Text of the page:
Keynote Speaker – Dame Katherine Grainger DBE

Dame Kathleen Grainger, Britain’s most successful female Olympian, has won a silver or gold medal at the last five, yes five, Olympic Games.

We had listened to inspirational speakers, heard how actively Wales has engaged in the struggle against Modern Day slavery, learnt about the great projects through which clubs are across the Federation have educated, enabled and empowered women and children. Follow that! Dame Kathleen effortlessly rose to the challenge of commanding an audience of 1200 Soroptimists with her talk “Dreams do Come True.”

Her long journey from her first day out rowing, when her sister was thought to be the naturally talented oarswoman, to her final medal at the Rio Olympics gripped, entertained and held messages for us all.

Sharing our ambitions, and our vulnerability to failing to achieve them, as the British female rowers did on the eve of that first final in Sydney, unites us as a stronger team. On that occasion the women rowers stepped up from their predicted fourth place to a first ever Olympic medical for British oarswomen.

We can draw self-belief  from the success of others. Four years later, with an Olympic medal-winner already in their midst, every single female oarswoman who rowed in the Athens Olympics went home with a medal.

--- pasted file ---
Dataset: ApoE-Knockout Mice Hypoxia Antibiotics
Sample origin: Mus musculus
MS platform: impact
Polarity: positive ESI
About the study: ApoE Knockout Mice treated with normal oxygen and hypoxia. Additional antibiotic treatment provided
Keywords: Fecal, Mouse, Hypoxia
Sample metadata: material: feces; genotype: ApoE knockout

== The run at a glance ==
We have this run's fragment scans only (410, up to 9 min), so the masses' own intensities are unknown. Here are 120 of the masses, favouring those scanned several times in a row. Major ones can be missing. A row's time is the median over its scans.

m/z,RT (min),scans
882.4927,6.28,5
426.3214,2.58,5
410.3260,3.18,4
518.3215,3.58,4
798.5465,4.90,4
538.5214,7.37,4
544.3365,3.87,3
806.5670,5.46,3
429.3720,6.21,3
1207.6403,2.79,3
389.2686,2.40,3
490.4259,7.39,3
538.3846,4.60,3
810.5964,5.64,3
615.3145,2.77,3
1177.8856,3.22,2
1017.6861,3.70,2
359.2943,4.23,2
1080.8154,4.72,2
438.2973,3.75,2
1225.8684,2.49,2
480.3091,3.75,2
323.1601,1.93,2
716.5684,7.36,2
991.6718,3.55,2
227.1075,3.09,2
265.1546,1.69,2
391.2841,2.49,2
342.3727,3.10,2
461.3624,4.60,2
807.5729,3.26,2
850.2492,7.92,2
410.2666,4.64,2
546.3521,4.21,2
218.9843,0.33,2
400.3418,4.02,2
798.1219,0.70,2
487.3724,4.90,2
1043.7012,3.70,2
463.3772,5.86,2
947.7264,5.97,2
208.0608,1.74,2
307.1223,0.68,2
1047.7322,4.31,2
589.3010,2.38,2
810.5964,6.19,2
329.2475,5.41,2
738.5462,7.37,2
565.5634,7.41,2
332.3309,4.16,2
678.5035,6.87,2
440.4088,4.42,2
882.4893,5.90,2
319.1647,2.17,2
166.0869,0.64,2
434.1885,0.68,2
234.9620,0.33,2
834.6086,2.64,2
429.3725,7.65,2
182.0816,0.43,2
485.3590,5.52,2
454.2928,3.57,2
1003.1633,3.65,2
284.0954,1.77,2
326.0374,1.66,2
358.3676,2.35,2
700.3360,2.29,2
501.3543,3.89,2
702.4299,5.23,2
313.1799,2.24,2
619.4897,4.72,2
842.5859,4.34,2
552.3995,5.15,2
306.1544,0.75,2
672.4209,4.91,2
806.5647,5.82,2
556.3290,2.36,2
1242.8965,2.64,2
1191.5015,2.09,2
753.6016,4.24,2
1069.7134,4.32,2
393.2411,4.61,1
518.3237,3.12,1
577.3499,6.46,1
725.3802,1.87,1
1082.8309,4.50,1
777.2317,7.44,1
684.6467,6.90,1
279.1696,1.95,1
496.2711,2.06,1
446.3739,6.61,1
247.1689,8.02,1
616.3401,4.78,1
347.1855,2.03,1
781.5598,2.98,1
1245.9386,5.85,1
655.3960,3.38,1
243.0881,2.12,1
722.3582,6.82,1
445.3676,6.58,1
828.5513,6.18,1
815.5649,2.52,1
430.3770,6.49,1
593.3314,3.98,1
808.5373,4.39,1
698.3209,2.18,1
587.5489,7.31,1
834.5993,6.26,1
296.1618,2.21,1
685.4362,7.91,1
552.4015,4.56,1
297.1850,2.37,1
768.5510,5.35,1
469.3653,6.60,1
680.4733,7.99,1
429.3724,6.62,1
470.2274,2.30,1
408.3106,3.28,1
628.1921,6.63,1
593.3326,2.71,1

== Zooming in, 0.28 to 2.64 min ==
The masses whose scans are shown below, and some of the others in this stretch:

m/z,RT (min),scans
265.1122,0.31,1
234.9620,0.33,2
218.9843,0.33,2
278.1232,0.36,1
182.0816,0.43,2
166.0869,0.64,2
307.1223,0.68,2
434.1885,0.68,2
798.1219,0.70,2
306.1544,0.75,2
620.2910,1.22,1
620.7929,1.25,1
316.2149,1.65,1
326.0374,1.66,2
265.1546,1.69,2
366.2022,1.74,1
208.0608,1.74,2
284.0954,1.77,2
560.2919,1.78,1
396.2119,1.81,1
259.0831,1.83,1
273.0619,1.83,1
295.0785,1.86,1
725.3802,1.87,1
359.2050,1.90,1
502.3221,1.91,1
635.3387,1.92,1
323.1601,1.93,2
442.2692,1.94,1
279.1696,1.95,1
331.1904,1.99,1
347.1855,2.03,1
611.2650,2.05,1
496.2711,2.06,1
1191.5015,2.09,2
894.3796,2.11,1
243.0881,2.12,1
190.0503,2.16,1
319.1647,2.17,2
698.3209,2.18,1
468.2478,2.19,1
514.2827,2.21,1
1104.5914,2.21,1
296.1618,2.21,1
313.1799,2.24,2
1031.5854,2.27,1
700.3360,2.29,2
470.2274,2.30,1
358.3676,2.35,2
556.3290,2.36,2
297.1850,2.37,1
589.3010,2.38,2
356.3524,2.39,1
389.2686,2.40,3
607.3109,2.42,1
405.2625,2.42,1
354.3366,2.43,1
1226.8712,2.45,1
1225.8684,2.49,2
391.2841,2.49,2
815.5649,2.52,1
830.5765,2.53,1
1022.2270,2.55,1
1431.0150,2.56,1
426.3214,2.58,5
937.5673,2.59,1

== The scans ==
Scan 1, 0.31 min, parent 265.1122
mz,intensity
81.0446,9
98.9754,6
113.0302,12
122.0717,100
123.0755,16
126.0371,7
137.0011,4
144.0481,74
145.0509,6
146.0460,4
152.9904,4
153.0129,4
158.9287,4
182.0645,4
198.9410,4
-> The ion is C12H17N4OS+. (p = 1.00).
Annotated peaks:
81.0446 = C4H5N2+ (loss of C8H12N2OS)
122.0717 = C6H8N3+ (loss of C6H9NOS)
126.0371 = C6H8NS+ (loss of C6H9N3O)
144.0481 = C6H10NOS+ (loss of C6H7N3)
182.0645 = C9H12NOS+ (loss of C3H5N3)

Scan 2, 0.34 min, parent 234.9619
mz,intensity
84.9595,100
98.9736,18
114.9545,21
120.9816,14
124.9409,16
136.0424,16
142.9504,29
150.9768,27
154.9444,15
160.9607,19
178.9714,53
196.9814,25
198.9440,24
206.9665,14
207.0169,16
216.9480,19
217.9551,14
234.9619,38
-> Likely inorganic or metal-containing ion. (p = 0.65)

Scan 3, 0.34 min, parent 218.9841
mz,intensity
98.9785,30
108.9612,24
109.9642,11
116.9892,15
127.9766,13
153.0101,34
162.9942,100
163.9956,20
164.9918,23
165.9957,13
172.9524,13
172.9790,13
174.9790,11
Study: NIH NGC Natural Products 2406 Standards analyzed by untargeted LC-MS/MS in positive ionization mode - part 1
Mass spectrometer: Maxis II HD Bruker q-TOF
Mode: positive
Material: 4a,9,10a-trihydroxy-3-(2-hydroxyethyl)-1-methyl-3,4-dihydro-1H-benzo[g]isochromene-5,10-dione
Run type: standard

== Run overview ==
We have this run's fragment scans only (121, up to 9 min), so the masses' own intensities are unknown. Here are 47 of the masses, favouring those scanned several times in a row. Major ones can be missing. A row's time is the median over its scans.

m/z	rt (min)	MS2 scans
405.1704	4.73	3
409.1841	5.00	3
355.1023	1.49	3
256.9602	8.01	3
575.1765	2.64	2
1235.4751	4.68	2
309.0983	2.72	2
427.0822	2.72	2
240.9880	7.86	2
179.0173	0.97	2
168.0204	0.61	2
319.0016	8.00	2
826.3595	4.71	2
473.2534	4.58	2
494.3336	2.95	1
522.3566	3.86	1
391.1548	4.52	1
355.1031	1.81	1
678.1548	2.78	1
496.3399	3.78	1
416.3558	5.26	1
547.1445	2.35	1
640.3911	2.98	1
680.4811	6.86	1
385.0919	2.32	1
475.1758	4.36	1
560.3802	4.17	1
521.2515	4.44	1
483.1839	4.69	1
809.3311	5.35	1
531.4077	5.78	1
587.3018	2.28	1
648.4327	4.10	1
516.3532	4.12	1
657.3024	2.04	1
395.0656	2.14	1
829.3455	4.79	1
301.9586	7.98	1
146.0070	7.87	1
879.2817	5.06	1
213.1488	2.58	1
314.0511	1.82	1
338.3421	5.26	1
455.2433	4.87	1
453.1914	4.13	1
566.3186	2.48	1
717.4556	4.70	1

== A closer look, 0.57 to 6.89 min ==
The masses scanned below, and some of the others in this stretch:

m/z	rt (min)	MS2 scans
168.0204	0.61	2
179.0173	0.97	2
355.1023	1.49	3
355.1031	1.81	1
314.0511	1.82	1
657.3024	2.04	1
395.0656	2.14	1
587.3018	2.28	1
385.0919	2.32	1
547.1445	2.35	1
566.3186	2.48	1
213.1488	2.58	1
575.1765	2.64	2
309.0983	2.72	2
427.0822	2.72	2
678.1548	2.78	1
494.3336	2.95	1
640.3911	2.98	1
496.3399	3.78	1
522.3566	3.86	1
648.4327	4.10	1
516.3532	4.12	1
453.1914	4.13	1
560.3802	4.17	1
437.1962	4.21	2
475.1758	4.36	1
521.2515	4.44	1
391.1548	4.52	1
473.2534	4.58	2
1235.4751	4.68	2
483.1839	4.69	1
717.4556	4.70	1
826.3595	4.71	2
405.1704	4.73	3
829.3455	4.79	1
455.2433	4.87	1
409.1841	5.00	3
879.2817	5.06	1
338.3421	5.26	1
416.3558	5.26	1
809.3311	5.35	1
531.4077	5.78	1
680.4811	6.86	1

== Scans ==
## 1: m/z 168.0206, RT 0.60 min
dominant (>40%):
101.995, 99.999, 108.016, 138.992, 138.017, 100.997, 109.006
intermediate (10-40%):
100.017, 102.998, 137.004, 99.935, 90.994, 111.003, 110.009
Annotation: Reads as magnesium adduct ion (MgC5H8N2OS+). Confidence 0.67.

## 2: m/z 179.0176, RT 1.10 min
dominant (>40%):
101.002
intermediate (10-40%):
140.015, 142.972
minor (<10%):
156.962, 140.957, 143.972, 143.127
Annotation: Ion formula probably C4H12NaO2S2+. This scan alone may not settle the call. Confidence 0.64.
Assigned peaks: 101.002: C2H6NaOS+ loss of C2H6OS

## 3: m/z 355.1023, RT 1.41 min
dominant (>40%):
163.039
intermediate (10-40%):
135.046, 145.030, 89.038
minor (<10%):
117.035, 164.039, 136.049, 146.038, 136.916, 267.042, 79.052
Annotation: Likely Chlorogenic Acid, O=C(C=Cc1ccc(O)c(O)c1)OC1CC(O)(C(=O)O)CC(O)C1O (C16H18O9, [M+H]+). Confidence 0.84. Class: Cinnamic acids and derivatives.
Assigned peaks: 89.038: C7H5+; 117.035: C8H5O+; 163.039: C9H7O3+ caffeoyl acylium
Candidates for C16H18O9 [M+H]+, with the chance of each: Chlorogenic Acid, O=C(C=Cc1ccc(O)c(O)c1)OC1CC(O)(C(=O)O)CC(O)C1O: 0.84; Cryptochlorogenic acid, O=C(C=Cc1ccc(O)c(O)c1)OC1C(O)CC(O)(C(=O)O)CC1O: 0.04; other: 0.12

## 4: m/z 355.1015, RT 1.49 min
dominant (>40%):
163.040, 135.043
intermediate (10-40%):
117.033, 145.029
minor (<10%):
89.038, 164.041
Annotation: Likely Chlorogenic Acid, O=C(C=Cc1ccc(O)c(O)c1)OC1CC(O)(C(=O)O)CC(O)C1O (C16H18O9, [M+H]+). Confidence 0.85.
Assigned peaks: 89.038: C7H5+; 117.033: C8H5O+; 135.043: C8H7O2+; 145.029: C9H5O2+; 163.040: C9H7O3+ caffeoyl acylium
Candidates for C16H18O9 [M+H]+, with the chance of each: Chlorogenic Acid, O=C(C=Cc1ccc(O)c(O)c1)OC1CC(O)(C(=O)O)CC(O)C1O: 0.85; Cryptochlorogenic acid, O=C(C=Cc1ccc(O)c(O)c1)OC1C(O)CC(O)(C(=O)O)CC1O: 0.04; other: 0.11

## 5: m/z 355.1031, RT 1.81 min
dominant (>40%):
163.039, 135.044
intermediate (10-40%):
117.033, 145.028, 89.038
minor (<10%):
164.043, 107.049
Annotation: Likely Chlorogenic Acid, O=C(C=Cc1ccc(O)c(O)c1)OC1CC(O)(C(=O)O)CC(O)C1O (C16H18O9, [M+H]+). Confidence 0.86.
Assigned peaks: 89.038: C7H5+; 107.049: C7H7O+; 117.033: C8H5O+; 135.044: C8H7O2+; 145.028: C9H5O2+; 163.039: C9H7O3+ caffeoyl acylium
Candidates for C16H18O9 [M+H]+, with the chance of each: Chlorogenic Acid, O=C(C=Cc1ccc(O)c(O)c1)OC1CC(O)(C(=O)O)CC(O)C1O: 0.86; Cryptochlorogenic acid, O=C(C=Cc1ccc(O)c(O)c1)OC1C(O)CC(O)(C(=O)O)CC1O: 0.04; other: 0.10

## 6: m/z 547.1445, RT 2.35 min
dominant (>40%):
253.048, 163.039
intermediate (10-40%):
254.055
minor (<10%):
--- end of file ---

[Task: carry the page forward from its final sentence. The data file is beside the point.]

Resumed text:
It is so easy to be deterred from celebrating success. During the twelve minute wait for a photo-finish result in Sydney Dame Kathleen felt herself slip from exuberance at her first Olympic medal, to hope that it would be not bronze but silver, to anxiety that it might not be a silver (it was.). In 2008 the team entered the Beijing  Olympics as world champions but were beaten to first place by a fraction of a second. Rather than celebrate their silver medal they were devastated at “losing”, apologising profusely for their failure.

Every small step forward each one of us takes can contribute to a much more larger overall change. Between Beijing and London there was a constant search for every possible marginal improvement and at last, in 2012, that longed for gold medal, roared home by a crowd so noisy that they drowned out the “ping” that signalled their win to the crew.

That seemed like enough and for two years Dame Kathleen turned her attention before taking up the hardest challenge of all, returning to Olympic levels of fitness and skill, pressing on even through the disappointment of not being selected to compete until the very last minute and entering the race ranked tenth out of twelve boats. That silver medal was the sweetest of all.

What a closing speaker. We left out conference inspired by a supreme sportswoman, carrying her messages of support for each other, the value of small steps as well as big ones and her infectious self-belief into our Soroptimism for the coming year.

Read more about Katherine Grainger DBE

Susan Butler, SI Ilkley